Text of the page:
“This was the first time a group of Israeli settlers ever came to talk with us,” Eid Abu-Khamis, a leader of Bedouins fighting eviction from the West Bank village of Khan al-Ahmar, told the Militant by phone March 12. Some residents of the Kfar Adumim settlement, just a mile away, had decided to meet their Bedouin neighbors last year after learning the Israeli government wanted to demolish their village school. The school was built there in 2009.
After seeing the school, a dozen Kfar Adumim residents added their names to a petition to Israel’s Supreme Court. “They wrote to their government. ‘Don’t demolish. These are our neighbors,’” Abu-Khamis said. This shows that Israeli settlers aren’t monolithic in their views.
Israeli authorities have been trying for years to evict the 35 Bedouin families from the Jahalin clan who live in Khan al-Ahmar, northeast of Jerusalem. The Israeli government wants to use the land to expand the settlement.
Many Bedouin — traditionally nomadic herders raising goats and camels — were expelled from the Negev Desert in southern Israel between 1948 and 1951, including the Jahalin clan. They moved north and leased land from an Arab landowner in the then-Jordanian-ruled West Bank. Then Israeli authorities took control of all of the West Bank after the 1967 Six Day War.
The Israeli state started confiscating Arab land, including the area around Khan al-Ahmar. Israeli soldiers would demolish some of the Bedouin’s tent-like homes in Khan al-Ahmar every few years, saying they were built without permits.
The Israeli settlement of Kfar Adumim was begun in 1979, one of many similar settlements, part of the Israeli government’s strategy of extending its control throughout occupied Palestinian territory on the West Bank. Today more than 2,500 people live in the settlement, a mixture of religiously motivated ideological supporters of Israeli expansion and more secular Jews drawn to the area because of its cheap housing and proximity to jobs in Jerusalem.
“Why are my community’s homes, which were built a very long time ago, illegal, while the settlement nearby, which was built just a couple of decades ago, is legal?” Abu-Khamis told the Jerusalem Post.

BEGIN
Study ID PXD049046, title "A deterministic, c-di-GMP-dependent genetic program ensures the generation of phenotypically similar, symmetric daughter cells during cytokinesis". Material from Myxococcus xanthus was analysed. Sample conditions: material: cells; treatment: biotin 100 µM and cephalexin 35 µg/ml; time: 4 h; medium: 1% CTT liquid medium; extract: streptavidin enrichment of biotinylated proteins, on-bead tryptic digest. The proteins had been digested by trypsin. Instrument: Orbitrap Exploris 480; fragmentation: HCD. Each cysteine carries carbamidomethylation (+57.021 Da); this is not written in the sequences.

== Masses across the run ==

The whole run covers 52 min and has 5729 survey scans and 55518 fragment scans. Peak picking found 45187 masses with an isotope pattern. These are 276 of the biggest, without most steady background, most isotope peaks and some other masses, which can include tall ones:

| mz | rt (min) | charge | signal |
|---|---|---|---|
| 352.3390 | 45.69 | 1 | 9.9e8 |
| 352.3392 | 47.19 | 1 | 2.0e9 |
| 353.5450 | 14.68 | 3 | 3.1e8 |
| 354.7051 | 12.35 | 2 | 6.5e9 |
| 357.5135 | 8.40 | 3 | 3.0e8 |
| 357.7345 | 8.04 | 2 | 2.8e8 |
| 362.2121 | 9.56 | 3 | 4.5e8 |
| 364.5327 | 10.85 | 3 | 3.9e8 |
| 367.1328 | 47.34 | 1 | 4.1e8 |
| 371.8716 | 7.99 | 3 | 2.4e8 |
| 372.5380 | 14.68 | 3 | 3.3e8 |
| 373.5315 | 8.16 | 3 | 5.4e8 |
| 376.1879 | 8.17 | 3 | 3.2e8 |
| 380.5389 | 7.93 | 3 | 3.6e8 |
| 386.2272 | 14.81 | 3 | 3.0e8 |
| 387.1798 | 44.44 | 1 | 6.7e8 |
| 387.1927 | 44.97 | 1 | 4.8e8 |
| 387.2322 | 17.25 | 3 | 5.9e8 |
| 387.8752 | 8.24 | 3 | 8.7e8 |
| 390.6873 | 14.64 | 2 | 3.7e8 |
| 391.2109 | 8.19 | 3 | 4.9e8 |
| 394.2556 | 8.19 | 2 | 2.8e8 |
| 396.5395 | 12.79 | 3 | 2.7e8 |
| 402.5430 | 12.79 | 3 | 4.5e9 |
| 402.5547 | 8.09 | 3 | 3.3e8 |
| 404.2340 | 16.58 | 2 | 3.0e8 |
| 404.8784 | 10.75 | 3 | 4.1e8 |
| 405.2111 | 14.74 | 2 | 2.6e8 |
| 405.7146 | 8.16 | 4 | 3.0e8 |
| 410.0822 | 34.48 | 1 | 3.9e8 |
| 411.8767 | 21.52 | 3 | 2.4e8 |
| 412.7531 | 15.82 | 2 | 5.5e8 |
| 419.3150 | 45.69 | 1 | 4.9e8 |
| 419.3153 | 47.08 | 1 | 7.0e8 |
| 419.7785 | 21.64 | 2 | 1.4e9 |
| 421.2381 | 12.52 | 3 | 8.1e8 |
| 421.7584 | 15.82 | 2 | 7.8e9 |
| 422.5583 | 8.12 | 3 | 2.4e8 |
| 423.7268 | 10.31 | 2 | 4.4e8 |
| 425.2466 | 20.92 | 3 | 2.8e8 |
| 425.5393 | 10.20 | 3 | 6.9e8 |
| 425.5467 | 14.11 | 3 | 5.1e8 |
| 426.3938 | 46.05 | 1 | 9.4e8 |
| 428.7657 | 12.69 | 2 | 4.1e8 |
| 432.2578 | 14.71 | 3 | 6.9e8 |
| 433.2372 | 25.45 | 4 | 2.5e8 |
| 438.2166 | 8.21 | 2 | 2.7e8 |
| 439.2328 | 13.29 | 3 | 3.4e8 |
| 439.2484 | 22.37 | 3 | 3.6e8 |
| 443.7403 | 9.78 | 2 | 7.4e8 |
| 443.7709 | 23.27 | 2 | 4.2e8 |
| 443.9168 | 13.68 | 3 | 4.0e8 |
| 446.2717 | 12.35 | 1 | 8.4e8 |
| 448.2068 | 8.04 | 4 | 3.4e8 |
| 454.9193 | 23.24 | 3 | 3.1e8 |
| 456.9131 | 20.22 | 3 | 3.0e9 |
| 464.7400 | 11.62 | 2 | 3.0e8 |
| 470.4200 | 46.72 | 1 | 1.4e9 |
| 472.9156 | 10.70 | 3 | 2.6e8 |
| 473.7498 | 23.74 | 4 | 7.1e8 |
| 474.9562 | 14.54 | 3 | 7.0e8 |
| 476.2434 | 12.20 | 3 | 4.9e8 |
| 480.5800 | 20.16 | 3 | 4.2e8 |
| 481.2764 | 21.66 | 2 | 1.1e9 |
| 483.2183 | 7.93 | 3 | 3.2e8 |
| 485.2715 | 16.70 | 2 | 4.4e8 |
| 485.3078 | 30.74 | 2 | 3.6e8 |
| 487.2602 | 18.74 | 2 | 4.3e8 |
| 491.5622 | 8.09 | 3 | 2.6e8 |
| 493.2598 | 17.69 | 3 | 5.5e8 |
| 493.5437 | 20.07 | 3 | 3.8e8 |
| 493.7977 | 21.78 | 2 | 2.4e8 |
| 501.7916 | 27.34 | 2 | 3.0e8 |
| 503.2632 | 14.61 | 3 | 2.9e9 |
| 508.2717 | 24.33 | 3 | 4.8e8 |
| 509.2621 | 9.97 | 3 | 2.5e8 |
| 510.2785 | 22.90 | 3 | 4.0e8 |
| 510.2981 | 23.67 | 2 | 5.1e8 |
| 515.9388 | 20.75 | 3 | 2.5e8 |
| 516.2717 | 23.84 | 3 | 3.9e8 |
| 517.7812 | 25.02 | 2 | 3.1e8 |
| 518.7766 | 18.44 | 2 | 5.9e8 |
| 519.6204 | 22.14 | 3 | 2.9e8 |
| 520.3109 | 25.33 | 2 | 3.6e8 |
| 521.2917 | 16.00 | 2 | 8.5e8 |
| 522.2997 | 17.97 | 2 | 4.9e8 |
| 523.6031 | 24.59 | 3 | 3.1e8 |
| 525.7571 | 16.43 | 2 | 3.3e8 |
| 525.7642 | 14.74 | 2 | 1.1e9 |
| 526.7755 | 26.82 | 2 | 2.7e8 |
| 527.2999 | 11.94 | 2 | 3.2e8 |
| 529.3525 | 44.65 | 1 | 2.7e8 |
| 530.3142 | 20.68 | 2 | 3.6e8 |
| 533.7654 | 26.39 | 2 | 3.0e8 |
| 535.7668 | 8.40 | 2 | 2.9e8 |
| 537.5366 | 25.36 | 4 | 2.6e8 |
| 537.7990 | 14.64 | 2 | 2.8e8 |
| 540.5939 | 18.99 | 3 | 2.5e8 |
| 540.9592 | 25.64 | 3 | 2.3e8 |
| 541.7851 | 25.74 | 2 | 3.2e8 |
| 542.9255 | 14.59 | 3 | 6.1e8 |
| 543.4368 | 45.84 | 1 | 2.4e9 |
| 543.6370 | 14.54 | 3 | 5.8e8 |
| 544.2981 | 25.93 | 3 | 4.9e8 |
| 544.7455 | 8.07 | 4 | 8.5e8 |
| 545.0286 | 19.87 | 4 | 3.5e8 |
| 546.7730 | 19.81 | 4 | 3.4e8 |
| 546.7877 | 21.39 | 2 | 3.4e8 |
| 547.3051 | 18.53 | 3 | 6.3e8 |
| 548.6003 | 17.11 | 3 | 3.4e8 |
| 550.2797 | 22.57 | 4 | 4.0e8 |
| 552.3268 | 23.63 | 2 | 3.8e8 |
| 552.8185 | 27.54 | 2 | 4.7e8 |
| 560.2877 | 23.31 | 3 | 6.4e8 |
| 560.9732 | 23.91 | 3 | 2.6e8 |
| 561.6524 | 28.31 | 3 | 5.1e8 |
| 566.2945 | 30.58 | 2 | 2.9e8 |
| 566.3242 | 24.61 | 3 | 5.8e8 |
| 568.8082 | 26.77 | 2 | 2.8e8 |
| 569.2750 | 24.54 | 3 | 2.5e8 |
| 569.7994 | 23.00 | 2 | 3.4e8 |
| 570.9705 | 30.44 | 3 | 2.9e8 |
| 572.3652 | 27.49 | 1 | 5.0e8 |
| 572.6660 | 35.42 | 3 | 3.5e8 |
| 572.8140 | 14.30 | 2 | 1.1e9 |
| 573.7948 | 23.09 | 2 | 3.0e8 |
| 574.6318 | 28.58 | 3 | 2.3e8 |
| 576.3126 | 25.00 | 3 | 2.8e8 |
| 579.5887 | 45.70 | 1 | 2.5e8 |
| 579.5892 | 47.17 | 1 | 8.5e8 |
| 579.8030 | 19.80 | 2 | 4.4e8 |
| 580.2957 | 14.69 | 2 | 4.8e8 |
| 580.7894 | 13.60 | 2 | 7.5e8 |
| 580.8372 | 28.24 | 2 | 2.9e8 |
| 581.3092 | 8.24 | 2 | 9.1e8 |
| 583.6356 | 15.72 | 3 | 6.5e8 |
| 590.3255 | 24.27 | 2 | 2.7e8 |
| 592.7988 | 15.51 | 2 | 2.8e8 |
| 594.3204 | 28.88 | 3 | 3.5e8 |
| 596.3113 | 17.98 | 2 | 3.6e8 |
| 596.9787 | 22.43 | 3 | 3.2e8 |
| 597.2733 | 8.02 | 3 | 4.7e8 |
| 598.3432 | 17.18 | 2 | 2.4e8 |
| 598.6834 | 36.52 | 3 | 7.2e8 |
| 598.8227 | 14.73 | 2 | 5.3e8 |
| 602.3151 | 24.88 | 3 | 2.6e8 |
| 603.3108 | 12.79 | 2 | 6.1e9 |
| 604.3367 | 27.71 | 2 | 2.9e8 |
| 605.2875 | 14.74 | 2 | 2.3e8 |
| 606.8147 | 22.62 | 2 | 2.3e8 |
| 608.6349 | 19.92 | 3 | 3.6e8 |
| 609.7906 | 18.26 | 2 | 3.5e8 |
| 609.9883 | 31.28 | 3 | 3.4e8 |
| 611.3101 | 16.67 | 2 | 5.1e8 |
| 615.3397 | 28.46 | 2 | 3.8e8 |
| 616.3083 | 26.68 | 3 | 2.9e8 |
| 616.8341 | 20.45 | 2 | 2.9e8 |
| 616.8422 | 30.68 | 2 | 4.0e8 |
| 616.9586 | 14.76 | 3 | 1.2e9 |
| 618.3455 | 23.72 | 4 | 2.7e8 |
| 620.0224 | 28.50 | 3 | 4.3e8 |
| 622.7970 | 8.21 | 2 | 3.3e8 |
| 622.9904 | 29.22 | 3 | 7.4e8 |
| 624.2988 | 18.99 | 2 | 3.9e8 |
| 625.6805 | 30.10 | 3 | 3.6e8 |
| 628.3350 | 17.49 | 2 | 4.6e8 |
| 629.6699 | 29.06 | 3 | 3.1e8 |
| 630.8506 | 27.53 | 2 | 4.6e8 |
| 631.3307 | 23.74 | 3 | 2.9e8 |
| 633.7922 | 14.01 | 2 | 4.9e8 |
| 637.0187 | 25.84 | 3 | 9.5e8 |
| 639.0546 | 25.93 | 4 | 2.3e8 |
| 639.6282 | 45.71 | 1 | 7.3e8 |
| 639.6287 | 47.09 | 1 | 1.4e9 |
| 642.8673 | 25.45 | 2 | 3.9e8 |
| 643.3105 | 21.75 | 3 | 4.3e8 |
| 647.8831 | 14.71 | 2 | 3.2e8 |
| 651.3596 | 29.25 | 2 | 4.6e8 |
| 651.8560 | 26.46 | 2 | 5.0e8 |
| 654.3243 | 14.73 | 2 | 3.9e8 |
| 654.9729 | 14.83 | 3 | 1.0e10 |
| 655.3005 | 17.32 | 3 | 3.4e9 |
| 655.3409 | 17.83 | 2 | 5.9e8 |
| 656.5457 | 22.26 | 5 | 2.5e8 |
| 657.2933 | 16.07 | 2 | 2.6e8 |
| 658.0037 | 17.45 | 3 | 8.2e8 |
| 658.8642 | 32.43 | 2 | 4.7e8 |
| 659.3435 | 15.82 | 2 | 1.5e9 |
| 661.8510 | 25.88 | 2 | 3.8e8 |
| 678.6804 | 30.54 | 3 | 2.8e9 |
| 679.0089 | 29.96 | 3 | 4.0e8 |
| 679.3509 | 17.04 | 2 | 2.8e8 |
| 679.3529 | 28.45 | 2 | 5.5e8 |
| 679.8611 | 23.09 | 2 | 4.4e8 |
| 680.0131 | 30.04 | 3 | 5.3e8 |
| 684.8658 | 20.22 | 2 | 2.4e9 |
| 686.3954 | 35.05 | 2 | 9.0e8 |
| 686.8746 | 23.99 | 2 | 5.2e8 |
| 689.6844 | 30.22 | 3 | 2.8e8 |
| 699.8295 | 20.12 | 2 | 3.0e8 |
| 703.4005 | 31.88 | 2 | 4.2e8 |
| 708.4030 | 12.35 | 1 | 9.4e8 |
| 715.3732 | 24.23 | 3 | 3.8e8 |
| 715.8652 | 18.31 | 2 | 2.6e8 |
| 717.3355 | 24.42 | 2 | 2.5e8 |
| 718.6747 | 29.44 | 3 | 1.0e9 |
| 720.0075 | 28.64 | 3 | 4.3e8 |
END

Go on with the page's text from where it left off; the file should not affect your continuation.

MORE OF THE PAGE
Some Bedouin work at Kfar Adumim as gardeners, electricians and in building maintenance, earning wages much higher than they can get in areas under Palestinian control. After Khamis became well-known for his activity opposing the evictions, his permit to enter the settlement was cancelled. He had worked in construction there for 15 years.
Settlers oppose the forced moves
The visit to the Bedouin school was organized by Dan Turner, who has lived in Kfar Adumim for 20 years. Turner is a physician and director of the Shaare Zedek Institute of Pediatric Gastroenterology and Nutrition in nearby Jerusalem.
“When I heard for the first time that the school was going to be demolished ‘on my behalf,’ I put on Facebook that I was going to go see them,” Turner said by phone March 13. “I was sure I was going alone, but over the course of several visits more than 70 people joined in, and we had serious discussions with the Bedouin.”
“I’m part of a small minority and many of my friends tell me I’m making a huge mistake,” Turner said. “But that’s the beauty of Israel, that you can say what you like. You’re free to agree or disagree.”
Turner knew Abu-Khamis, because he helped build Turner’s home, but had never visited Khan al-Ahmar. He was impressed by the elementary school, which is built out of old tires and mud mixed with falafel oil. Some 170 children from surrounding Bedouin communities attend classes there.
“It doesn’t matter if you are Jewish, Muslim or Christian. Everyone should be treated the same. The Bedouin have been there for almost 50 years. They have the right to the land,” Turner said. “The school is wonderful. And to imagine that it is going to be demolished and people forced to move 15 kilometers away [9.3 miles] — it’s not a good solution.”
“Personally, I would be happy that they stay there and more than happy to have them teach us Arabic,” he said, “and we can teach them English or Hebrew. That would be beautiful.”
The Supreme Court has ruled against the demolitions and evictions several times, Shlomo Lecker, a lawyer who represents the Jahalin clan and other Bedouin communities fighting evictions across the West Bank, told the Militant. The court said that the Bedouin couldn’t be evicted unless the state agreed to relocate them. But none of the alternate locations are acceptable to the Bedouin.
The Israeli government’s goal “is to take over as much of the area from Jerusalem to Jericho to the Dead Sea as they can,” Lecker said.
If the government succeeds, this would essentially split the West Bank in half, undermining the Palestinians’ just fight for a sovereign, contiguous state of their own.
Several petitions to the Supreme Court to block the demolitions have been consolidated and will be heard April 25, Lecker said. “I hope the court will make a decision that encourages the state to negotiate with the Bedouin.”